Chinese Nationalist Party (KMT) chief Ma Ying-jeou (
Prosecutors indicted Ma for allegedly siphoning funds from his "special allowance" fund when he was mayor of Taipei.
"Ma Ying-jeou is suspected of embezzling a total of NT$11 million [US$333,000], and he has been indicted on corruption charges," Taiwan High Court Prosecutors' Office spokesman Chang Wen-cheng (張文政) told a press conference yesterday afternoon.
Chang said that from December 1998 to last July, Ma had wired half of his monthly special allowance -- NT$170,000 -- directly into a personal account, and prosecutors found that Ma still had NT$11,176,227 in his and his wife's bank accounts.
Chang said Ma told prosecutors during the investigation that he acknowledged that the mayoral allowance was supposed to be spent on public affairs. Therefore, prosecutors decided Ma knew that keeping the funds in a private account was illegal, and he had therefore intentionally taken the money.
Chang said that Ma's monthly salary was about NT$150,000, but he deposited NT$200,000 into his wife Chou Mei-chin's (
Chang said Ma had included the money in his annual declaration of assets, as required by the law.
Although Ma told prosecutors he had spent around NT$5 million on donations to non-government organizations, charity groups and academic research organizations, prosecutors found that in fact the money originated from election subsidies and surplus funds from his two Taipei mayoral campaigns, Chang said.
One of Ma's aides, Yu Wen (
Prosecutors with the Black Gold Investigation Center -- part of the Taiwan High Court Prosecutors' Office -- also held a press conference yesterday to discuss the probe.
Prosecutor Eric Chen (
Eric Chen said Ma had failed to explain what legal basis he had for keeping public funds in a personal account.
The Ministry of Justice has previously said that special allowances should be seen as a "substantial subsidy" (實質補貼) for officials, and therefore do not require clear accounting.
But Eric Chen said prosecutors rejected this logic, as well as the Ministry of Justice's view that a "lenient approach" should be taken in investigations into special allowance funds.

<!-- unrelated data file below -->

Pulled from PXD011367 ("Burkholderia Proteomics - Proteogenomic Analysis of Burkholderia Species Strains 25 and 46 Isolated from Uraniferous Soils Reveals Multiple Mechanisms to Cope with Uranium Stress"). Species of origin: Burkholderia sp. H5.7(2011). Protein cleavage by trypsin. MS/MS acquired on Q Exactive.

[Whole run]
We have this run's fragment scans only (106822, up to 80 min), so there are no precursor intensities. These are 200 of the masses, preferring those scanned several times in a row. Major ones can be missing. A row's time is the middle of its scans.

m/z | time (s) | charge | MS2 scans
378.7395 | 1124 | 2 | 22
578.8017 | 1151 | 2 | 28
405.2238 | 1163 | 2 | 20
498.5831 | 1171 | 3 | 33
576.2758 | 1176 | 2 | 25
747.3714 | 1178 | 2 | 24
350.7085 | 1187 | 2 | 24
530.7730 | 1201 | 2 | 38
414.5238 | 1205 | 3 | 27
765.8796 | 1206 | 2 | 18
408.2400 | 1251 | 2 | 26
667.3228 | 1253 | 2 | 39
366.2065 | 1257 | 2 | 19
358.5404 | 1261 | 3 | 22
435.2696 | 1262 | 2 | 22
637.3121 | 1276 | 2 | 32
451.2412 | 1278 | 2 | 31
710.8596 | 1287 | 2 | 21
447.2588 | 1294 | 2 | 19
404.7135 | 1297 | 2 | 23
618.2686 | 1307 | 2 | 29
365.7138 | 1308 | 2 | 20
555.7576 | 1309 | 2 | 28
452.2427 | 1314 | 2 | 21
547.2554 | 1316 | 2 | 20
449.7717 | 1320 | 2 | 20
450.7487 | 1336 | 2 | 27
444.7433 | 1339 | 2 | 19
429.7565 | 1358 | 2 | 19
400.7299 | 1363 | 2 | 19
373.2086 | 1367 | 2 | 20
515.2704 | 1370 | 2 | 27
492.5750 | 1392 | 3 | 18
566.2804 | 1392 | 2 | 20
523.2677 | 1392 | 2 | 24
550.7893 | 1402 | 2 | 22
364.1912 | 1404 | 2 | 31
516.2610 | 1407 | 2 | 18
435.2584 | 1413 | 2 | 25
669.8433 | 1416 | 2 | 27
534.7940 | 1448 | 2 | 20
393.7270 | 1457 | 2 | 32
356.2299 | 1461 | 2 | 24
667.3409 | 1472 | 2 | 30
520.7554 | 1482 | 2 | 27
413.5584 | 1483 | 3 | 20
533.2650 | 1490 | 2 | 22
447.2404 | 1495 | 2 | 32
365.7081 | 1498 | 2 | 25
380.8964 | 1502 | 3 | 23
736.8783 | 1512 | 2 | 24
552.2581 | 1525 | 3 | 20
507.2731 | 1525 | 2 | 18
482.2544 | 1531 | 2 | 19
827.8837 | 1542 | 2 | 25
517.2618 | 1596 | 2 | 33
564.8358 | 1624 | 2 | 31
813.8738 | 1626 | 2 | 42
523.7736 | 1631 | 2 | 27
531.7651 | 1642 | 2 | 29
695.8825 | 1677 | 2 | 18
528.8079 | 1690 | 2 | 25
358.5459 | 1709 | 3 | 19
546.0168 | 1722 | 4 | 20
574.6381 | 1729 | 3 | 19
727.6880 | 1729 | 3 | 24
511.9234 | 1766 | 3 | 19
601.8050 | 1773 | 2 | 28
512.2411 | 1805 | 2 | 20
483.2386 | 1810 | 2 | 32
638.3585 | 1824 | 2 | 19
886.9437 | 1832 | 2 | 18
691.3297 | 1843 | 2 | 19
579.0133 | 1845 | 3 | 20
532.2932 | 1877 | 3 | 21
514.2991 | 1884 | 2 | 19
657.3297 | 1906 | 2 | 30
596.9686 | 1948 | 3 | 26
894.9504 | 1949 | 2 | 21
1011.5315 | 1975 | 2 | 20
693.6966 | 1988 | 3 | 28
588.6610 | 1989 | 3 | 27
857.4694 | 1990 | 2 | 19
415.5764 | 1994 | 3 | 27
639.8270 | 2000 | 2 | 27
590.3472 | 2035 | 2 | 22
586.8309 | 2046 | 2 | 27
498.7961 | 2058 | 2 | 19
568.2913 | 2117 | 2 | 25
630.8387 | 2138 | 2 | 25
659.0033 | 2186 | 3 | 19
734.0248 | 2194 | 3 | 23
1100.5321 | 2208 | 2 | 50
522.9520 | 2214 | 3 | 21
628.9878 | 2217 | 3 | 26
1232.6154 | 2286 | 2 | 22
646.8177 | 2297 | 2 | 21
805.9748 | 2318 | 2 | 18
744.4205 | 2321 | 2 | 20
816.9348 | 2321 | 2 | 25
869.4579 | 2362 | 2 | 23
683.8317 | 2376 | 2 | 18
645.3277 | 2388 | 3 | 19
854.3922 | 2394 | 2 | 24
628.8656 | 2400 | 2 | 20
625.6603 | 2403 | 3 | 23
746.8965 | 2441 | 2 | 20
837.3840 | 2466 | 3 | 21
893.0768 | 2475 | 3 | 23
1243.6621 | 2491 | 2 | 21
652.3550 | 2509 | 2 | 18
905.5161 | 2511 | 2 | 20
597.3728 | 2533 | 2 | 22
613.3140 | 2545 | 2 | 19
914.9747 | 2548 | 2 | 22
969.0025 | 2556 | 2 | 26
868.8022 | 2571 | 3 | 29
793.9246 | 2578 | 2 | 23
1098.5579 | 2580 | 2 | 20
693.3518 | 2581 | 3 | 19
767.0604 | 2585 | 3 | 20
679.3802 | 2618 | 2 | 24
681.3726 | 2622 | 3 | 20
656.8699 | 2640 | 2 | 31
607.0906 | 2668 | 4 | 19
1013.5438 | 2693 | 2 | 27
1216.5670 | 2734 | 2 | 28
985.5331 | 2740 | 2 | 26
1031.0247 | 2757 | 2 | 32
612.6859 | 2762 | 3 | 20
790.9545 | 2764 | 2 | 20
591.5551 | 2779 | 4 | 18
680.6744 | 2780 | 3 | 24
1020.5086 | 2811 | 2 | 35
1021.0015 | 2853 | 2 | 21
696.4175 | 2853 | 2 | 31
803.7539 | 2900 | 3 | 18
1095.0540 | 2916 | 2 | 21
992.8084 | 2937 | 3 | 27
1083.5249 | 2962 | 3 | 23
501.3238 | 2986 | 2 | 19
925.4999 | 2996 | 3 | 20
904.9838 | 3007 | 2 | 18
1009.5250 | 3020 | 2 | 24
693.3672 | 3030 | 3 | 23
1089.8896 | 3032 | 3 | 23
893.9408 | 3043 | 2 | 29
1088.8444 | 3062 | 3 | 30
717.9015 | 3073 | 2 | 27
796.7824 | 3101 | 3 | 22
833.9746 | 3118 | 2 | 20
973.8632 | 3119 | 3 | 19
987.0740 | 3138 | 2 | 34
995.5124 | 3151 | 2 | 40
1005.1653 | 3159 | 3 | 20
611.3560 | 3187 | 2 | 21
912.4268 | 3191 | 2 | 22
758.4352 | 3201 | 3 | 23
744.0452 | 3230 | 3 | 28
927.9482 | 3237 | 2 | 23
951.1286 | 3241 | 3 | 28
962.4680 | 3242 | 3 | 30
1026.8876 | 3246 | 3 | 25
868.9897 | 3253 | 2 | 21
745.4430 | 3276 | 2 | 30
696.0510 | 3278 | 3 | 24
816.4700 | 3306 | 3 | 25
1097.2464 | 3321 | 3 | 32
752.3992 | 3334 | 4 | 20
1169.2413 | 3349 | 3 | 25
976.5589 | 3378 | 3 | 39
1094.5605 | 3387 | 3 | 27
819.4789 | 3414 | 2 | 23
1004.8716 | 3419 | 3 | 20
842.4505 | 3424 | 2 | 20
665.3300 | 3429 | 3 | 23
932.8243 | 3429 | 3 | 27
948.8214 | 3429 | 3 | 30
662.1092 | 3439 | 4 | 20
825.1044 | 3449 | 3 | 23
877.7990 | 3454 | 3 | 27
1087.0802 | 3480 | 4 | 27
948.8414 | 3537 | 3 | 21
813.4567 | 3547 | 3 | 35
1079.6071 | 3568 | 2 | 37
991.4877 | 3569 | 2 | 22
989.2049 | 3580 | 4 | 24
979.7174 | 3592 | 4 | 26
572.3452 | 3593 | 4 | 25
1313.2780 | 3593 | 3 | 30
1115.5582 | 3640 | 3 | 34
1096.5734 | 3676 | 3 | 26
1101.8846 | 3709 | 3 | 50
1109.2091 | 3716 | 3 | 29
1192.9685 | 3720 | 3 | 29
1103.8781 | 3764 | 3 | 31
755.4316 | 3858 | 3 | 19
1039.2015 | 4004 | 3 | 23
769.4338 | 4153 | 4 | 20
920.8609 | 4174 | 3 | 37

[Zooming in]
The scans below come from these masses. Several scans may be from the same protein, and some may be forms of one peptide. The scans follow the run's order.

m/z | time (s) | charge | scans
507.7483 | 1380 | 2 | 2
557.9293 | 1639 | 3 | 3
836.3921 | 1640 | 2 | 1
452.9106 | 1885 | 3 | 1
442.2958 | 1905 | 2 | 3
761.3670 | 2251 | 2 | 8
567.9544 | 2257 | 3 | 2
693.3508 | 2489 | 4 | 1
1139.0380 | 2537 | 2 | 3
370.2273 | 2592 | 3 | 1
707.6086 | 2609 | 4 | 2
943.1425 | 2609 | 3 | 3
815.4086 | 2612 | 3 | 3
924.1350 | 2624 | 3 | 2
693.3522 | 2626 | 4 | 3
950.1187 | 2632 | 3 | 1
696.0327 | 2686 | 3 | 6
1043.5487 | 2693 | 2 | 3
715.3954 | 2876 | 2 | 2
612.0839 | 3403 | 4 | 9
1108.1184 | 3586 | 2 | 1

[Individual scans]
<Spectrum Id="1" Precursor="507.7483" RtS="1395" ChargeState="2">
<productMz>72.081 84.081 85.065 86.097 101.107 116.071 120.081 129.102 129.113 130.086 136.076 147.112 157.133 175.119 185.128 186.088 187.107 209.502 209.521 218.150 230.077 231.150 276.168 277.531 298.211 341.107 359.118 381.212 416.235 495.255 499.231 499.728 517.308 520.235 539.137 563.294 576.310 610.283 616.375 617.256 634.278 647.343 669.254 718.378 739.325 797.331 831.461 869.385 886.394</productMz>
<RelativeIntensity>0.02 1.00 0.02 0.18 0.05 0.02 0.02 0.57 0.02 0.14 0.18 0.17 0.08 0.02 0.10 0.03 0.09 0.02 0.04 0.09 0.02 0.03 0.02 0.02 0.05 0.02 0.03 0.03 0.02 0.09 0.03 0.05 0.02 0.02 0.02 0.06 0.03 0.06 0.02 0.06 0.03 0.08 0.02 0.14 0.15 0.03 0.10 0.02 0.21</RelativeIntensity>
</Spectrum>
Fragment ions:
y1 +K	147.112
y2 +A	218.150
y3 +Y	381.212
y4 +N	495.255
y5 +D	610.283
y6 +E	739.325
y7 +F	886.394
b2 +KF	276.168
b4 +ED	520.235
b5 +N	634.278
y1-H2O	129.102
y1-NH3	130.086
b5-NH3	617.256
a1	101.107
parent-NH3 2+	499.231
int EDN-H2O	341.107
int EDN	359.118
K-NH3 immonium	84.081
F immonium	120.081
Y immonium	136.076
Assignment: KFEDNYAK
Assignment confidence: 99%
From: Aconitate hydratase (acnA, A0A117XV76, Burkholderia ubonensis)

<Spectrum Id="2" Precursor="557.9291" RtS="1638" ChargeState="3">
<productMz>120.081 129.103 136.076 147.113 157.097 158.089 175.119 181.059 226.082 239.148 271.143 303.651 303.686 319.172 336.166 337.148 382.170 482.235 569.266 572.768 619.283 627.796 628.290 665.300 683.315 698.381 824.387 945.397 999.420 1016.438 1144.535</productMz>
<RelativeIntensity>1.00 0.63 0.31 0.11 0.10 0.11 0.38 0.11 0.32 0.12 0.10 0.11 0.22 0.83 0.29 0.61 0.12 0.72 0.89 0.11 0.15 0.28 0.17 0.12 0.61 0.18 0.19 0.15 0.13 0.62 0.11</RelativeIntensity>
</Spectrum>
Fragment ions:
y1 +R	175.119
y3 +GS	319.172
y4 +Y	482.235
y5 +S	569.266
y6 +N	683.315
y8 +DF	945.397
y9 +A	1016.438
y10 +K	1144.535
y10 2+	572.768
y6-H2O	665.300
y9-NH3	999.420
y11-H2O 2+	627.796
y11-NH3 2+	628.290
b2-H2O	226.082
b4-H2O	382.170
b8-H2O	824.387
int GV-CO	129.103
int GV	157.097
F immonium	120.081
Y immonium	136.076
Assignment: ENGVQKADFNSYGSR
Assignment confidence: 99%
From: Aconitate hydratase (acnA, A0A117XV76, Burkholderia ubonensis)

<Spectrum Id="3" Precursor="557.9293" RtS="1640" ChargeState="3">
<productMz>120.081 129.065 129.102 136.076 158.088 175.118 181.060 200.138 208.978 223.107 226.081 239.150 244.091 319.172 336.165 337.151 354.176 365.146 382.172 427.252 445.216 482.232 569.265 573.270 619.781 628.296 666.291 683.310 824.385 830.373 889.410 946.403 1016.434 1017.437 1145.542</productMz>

Hou said he had been uncomfortable dealing with the case.
"However, a person in my position is expected to persevere regardless of the obstacles," Hou said.
In an evening press conference, Ma was unfazed by the indictment, officially announcing his presidential bid after resigning as party chairman only two hours after his indictment was announced.
"My innocence has been questioned, and my integrity -- to the surprise of many -- has been impugned. For me, this is more painful than losing my life," Ma said at KMT headquarters.
"At this moment, when democracy has been mortally wounded, when social justice does not prevail, I hereby solemnly declare that I will turn anger into strength without hesitation, and enter the 2008 presidential race," he said, vowing to prove his innocence.
Amid cheers of "Go, go, Ma Ying-jeou!" and "Win the election, Ma Ying-jeou!" from supporters, Ma said he respected the judicial system, but refused to accept the charges.
Ma promised to transform a society in which "justice and fairness have been hijacked by politics."
"I will not be defeated. I repeat, I will not be defeated," he said.
In a special meeting last night, the KMT's Central Standing Committee -- its highest decision-making body -- decided not to accept Ma's resignation and repealed its black gold exclusion clause to prevent Ma from being disqualified from running as the party's presidential candidate.